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In Re Love

OPINION FILED APRIL 21, 1977.

IN RE ROGER LOVE, ASSERTED TO BE IN NEED OF MENTAL TREATMENT. — (THE PEOPLE OF THE STATE OF ILLINOIS, PETITIONER-APPELLEE,

v.

ROGER LOVE, RESPONDENT-APPELLANT.)



APPEAL from the Circuit Court of Cook County; the Hon. CORNELIUS J. COLLINS, Judge, presiding.

MR. JUSTICE LINN DELIVERED THE OPINION OF THE COURT:

Roger Love, respondent, appeals the trial court's decision finding him to be a person in need of mental treatment and committing him to the Chester Mental Health Center. Respondent contends that the State failed to prove by clear and convincing evidence that he was a person in need of mental treatment and required commitment.

We affirm.

FACTS

On February 20, 1975, a representative of the Department of Mental Health filed a petition for the hospitalization of respondent. The petition alleged that respondent was a person in need of mental treatment as defined by section 1-11 of the Mental Health Code. (Ill. Rev. Stat. 1973, ch. 91 1/2, par. 1-11.) *fn1 On the same day, a "certificate of need for hospitalization" was filed by a licensed psychiatrist, Dr. Jewett Goldsmith. The next day, a second "certificate of need for hospitalization" was filed by another licensed psychiatrist, Dr. Basil Siomopoulos.

On March 7, 1975, a hearing was held before the Honorable Cornelius J. Collins at the Illinois Psychiatric Institute. Dr. Siomopoulos and Dr. Goldsmith testified that each had conducted a formal psychiatric interview of respondent and diagnosed him as a chronic schizophrenic. Each psychiatrist concluded that respondent was unable to care for himself and was in need of mental treatment.

Dr. Siomopoulos based his conclusion, in part, on the fact that in addition to being mentally ill, respondent suffered from a chronic case of tuberculosis. While Dr. Siomopoulos acknowledged that he was unaware of any link between schizophrenia and tuberculosis, he asserted that respondent's contraction of the physical illness caused him to doubt respondent's present ability to provide himself with the necessary nutrients to maintain good health. Furthermore, Dr. Siomopoulos stated that respondent was unable to hold a job, communicate with others, or function meaningfully in the community.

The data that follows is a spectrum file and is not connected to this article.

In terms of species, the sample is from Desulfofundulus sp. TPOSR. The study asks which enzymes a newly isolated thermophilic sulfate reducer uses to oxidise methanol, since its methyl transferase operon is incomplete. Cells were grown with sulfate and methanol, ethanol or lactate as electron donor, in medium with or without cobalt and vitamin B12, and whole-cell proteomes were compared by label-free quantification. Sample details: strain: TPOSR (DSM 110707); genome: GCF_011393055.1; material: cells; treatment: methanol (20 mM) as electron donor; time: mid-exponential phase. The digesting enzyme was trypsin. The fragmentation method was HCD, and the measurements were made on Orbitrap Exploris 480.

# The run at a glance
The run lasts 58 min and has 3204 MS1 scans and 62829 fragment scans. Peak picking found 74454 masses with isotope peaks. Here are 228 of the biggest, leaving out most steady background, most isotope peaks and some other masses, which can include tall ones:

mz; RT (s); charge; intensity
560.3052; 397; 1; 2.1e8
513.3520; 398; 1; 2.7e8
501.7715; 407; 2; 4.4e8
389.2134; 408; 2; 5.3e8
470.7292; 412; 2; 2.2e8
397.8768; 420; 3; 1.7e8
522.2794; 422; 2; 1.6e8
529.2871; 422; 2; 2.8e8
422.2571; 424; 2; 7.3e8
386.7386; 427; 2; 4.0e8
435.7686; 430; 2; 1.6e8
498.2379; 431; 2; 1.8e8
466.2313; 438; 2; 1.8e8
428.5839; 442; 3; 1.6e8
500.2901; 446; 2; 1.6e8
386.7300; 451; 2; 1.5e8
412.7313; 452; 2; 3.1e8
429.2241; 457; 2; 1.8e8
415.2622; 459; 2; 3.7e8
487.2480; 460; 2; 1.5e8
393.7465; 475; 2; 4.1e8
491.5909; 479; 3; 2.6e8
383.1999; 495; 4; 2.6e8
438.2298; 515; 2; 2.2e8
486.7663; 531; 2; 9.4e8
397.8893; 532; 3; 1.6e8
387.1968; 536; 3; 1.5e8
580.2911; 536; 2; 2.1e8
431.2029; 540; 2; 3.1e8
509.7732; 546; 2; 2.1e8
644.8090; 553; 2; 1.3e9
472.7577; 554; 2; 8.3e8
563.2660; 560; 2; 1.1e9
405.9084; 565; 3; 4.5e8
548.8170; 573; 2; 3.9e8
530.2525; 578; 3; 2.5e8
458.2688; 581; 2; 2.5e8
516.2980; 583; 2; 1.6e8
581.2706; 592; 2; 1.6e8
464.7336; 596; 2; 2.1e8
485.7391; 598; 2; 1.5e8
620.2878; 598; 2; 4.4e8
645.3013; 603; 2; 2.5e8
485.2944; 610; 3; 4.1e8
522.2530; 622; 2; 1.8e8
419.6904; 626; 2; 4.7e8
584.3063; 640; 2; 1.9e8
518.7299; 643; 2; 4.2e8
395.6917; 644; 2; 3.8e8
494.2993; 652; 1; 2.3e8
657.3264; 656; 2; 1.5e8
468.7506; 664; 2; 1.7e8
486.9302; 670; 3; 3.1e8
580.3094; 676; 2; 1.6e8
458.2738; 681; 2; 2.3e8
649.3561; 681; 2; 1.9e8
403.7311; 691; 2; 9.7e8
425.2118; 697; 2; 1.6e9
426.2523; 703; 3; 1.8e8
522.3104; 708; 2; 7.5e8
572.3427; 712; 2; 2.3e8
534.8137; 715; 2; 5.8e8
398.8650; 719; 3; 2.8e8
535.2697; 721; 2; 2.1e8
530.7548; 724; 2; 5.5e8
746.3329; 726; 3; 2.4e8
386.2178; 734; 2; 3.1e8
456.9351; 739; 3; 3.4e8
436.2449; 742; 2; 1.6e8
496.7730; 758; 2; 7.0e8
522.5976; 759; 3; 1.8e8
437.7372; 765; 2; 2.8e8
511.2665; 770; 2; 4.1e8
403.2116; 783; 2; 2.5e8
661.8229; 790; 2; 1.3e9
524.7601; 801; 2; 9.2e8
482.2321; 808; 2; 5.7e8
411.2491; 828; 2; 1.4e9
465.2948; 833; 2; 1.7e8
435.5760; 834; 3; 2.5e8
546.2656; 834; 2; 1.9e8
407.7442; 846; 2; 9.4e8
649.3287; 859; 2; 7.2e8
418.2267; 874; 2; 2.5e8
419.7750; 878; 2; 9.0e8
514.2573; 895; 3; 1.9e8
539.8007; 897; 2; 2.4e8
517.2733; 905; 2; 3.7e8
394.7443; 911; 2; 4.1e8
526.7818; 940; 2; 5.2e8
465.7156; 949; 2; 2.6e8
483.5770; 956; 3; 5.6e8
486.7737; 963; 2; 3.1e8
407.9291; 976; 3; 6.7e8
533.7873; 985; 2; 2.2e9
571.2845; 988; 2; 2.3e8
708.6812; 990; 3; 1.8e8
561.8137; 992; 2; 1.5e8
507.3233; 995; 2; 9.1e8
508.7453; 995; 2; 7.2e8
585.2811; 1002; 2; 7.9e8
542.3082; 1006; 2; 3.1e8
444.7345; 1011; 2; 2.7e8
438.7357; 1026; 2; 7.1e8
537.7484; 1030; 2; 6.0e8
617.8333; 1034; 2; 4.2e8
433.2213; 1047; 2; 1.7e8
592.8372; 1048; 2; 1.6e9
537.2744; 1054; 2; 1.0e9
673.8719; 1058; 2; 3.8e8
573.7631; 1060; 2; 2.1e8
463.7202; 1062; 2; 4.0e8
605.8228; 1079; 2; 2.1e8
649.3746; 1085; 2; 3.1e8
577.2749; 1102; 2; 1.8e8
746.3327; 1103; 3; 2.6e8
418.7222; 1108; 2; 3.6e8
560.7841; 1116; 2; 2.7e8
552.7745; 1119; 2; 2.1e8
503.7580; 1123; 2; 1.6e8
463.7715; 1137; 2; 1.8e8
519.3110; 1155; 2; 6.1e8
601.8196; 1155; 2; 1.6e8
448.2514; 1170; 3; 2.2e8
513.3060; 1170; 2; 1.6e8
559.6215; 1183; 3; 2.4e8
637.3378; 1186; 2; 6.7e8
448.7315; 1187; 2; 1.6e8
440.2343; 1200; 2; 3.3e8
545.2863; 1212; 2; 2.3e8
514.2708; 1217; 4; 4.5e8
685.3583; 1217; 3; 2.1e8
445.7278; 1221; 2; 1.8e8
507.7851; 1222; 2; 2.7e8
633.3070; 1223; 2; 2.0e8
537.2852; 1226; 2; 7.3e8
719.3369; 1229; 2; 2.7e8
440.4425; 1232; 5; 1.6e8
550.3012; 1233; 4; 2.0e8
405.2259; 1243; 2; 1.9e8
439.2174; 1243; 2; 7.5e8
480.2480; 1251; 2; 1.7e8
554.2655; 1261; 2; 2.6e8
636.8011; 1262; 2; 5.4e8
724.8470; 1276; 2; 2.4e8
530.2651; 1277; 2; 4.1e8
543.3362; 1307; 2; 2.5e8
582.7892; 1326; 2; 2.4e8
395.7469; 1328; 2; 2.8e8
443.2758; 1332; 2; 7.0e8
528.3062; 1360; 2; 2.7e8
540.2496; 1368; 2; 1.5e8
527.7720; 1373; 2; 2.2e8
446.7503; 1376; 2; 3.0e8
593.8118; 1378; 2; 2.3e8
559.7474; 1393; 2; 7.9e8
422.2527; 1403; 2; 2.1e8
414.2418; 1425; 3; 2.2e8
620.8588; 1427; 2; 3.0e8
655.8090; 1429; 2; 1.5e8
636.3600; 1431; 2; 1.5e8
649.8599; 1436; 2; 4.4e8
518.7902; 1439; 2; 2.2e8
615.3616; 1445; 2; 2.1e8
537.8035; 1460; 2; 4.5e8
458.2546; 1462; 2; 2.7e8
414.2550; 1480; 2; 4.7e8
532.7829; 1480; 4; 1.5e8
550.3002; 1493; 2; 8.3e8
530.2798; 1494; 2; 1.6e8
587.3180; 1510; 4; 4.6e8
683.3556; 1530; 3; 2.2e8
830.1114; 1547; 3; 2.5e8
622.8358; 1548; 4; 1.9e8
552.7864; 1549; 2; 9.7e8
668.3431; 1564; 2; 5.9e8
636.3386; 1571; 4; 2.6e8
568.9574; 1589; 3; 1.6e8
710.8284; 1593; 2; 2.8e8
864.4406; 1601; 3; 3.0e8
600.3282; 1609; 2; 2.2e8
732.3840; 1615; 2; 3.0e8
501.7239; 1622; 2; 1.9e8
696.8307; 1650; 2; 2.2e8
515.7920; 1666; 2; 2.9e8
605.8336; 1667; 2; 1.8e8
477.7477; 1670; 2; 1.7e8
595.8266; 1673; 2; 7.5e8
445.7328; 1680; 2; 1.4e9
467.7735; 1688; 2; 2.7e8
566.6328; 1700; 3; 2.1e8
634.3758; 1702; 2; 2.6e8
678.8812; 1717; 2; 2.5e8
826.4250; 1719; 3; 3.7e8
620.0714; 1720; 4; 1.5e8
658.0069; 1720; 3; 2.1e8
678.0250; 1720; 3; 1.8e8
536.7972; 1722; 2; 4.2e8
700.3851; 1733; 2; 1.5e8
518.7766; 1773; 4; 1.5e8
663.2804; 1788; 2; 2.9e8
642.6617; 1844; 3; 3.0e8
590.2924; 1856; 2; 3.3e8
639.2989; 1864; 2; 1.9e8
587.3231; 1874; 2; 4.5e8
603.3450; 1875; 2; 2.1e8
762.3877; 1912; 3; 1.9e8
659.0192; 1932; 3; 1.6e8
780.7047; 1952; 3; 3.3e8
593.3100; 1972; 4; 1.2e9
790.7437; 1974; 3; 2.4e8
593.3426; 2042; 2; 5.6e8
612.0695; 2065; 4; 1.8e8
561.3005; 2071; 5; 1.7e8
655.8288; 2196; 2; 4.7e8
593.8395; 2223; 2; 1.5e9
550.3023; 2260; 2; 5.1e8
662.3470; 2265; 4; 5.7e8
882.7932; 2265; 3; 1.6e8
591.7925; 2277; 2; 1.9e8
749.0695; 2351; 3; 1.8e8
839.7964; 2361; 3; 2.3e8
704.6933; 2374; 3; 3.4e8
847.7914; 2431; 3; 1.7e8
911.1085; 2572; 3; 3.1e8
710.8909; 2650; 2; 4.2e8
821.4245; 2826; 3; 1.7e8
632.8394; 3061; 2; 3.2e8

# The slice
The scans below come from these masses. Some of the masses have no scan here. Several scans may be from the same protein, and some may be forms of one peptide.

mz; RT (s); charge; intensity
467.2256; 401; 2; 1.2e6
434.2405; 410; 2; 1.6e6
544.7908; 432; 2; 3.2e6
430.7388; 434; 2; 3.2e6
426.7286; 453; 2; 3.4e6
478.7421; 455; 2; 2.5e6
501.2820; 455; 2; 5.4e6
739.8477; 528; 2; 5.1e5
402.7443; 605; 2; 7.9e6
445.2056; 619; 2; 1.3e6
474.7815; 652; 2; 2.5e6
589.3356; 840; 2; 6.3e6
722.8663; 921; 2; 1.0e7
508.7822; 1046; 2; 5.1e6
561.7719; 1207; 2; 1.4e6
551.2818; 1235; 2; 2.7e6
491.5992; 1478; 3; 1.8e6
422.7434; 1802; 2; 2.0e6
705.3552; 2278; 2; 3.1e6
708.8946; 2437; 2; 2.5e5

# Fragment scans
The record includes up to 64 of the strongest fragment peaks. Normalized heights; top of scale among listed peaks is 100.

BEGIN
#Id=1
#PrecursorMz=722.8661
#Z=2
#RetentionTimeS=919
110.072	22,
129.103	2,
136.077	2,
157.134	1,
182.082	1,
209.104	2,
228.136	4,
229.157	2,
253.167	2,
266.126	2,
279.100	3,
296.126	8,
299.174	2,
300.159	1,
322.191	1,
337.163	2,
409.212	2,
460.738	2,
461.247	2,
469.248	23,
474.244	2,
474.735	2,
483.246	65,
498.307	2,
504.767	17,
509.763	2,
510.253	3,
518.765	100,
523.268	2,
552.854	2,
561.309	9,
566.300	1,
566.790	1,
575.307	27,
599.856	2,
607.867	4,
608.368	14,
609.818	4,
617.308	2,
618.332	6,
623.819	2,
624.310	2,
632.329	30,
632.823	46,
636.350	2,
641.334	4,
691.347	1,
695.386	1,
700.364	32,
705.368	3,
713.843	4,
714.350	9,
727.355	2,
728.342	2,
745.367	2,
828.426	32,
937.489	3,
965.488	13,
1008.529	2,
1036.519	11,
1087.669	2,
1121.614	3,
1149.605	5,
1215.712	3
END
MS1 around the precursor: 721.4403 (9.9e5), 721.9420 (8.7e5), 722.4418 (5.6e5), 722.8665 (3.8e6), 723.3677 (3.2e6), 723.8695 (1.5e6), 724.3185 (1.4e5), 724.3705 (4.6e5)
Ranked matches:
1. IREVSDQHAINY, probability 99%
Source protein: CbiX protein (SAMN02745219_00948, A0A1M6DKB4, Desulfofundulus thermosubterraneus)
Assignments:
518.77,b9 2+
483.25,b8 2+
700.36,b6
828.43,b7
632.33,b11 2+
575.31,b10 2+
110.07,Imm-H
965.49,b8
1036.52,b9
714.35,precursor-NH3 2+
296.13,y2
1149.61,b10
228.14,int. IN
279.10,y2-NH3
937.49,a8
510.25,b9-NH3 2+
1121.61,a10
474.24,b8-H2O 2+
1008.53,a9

When asked whether the fact that respondent lived on his own from 1971 to 1974 indicated that respondent could manage his own affairs and care for himself, Dr. Siomopoulos answered that he was unable to make a judgment about respondent's mental status of a few years before. Rather, Dr. Siomopoulos asserted that based upon respondent's current mental status, respondent would presently be unable to care for himself.

Dr. Goldsmith also expressed doubt about respondent's present ability to care for himself, even though Dr. Goldsmith agreed with counsel for respondent that the fact that respondent lived on his own for a few years might superficially indicate that respondent at one time could care for his basic needs and well being. However, Dr. Goldsmith asserted that respondent showed "great disturbance of thought content and disturbance of thinking ability" which could adversely affect respondent's present ability to care for his basic needs or to seek treatment for his tuberculosis.

Dr. Goldsmith pointed to specific factors which illustrated respondent's chronic thought disorder. Dr. Goldsmith testified as to respondent's unfounded belief that respondent had won money in a magazine contest and respondent's complaint that the staff of a mental hospital had withheld the prize from him; respondent's feeling that "wind blew into his head," causing him to put paper in front of his ear to keep the wind from blowing through; and respondent's conviction that "there was something wrong with his right foot that made dogs want to suck that foot."

In addition Dr. Goldsmith related that respondent displayed great hostility towards respondent's father and brother, believing that they were partly responsible for an incident at a mental hospital where respondent claimed he had been wrapped in a blanket and beaten and kicked. Dr. Goldsmith testified that respondent expressed thoughts of killing his father and brother. However, Dr. Goldsmith observed that "this was all told in a vague and somewhat irrelevant way which made it difficult to follow." Dr. Goldsmith concluded that he could "see him [respondent] in certain situations as perhaps if he has contact with his family being potentially dangerous to him [sic]."

After the doctors testified, respondent was asked if he agreed with their findings and recommendations. In response, respondent referred to an operation which he felt had been performed against his will. *fn2 Because of this past experience, respondent related that he did not want to go back to the hospital. Respondent further volunteered that he did not have an alcohol or drug problem. Respondent also stated that after he escaped from Manteno State Hospital, he supported himself by day labor work. He rented a room and ate satisfactorily. Respondent said he was not aware of his tuberculosis and explained that he "could not come to a conclusion whether it came from alcohol. I did not have a drug problem, and I eliminated alcohol and drugs while I was in society."

At the conclusion of the hearing, Judge Collins found respondent to be in need of mental treatment and ordered him committed to ...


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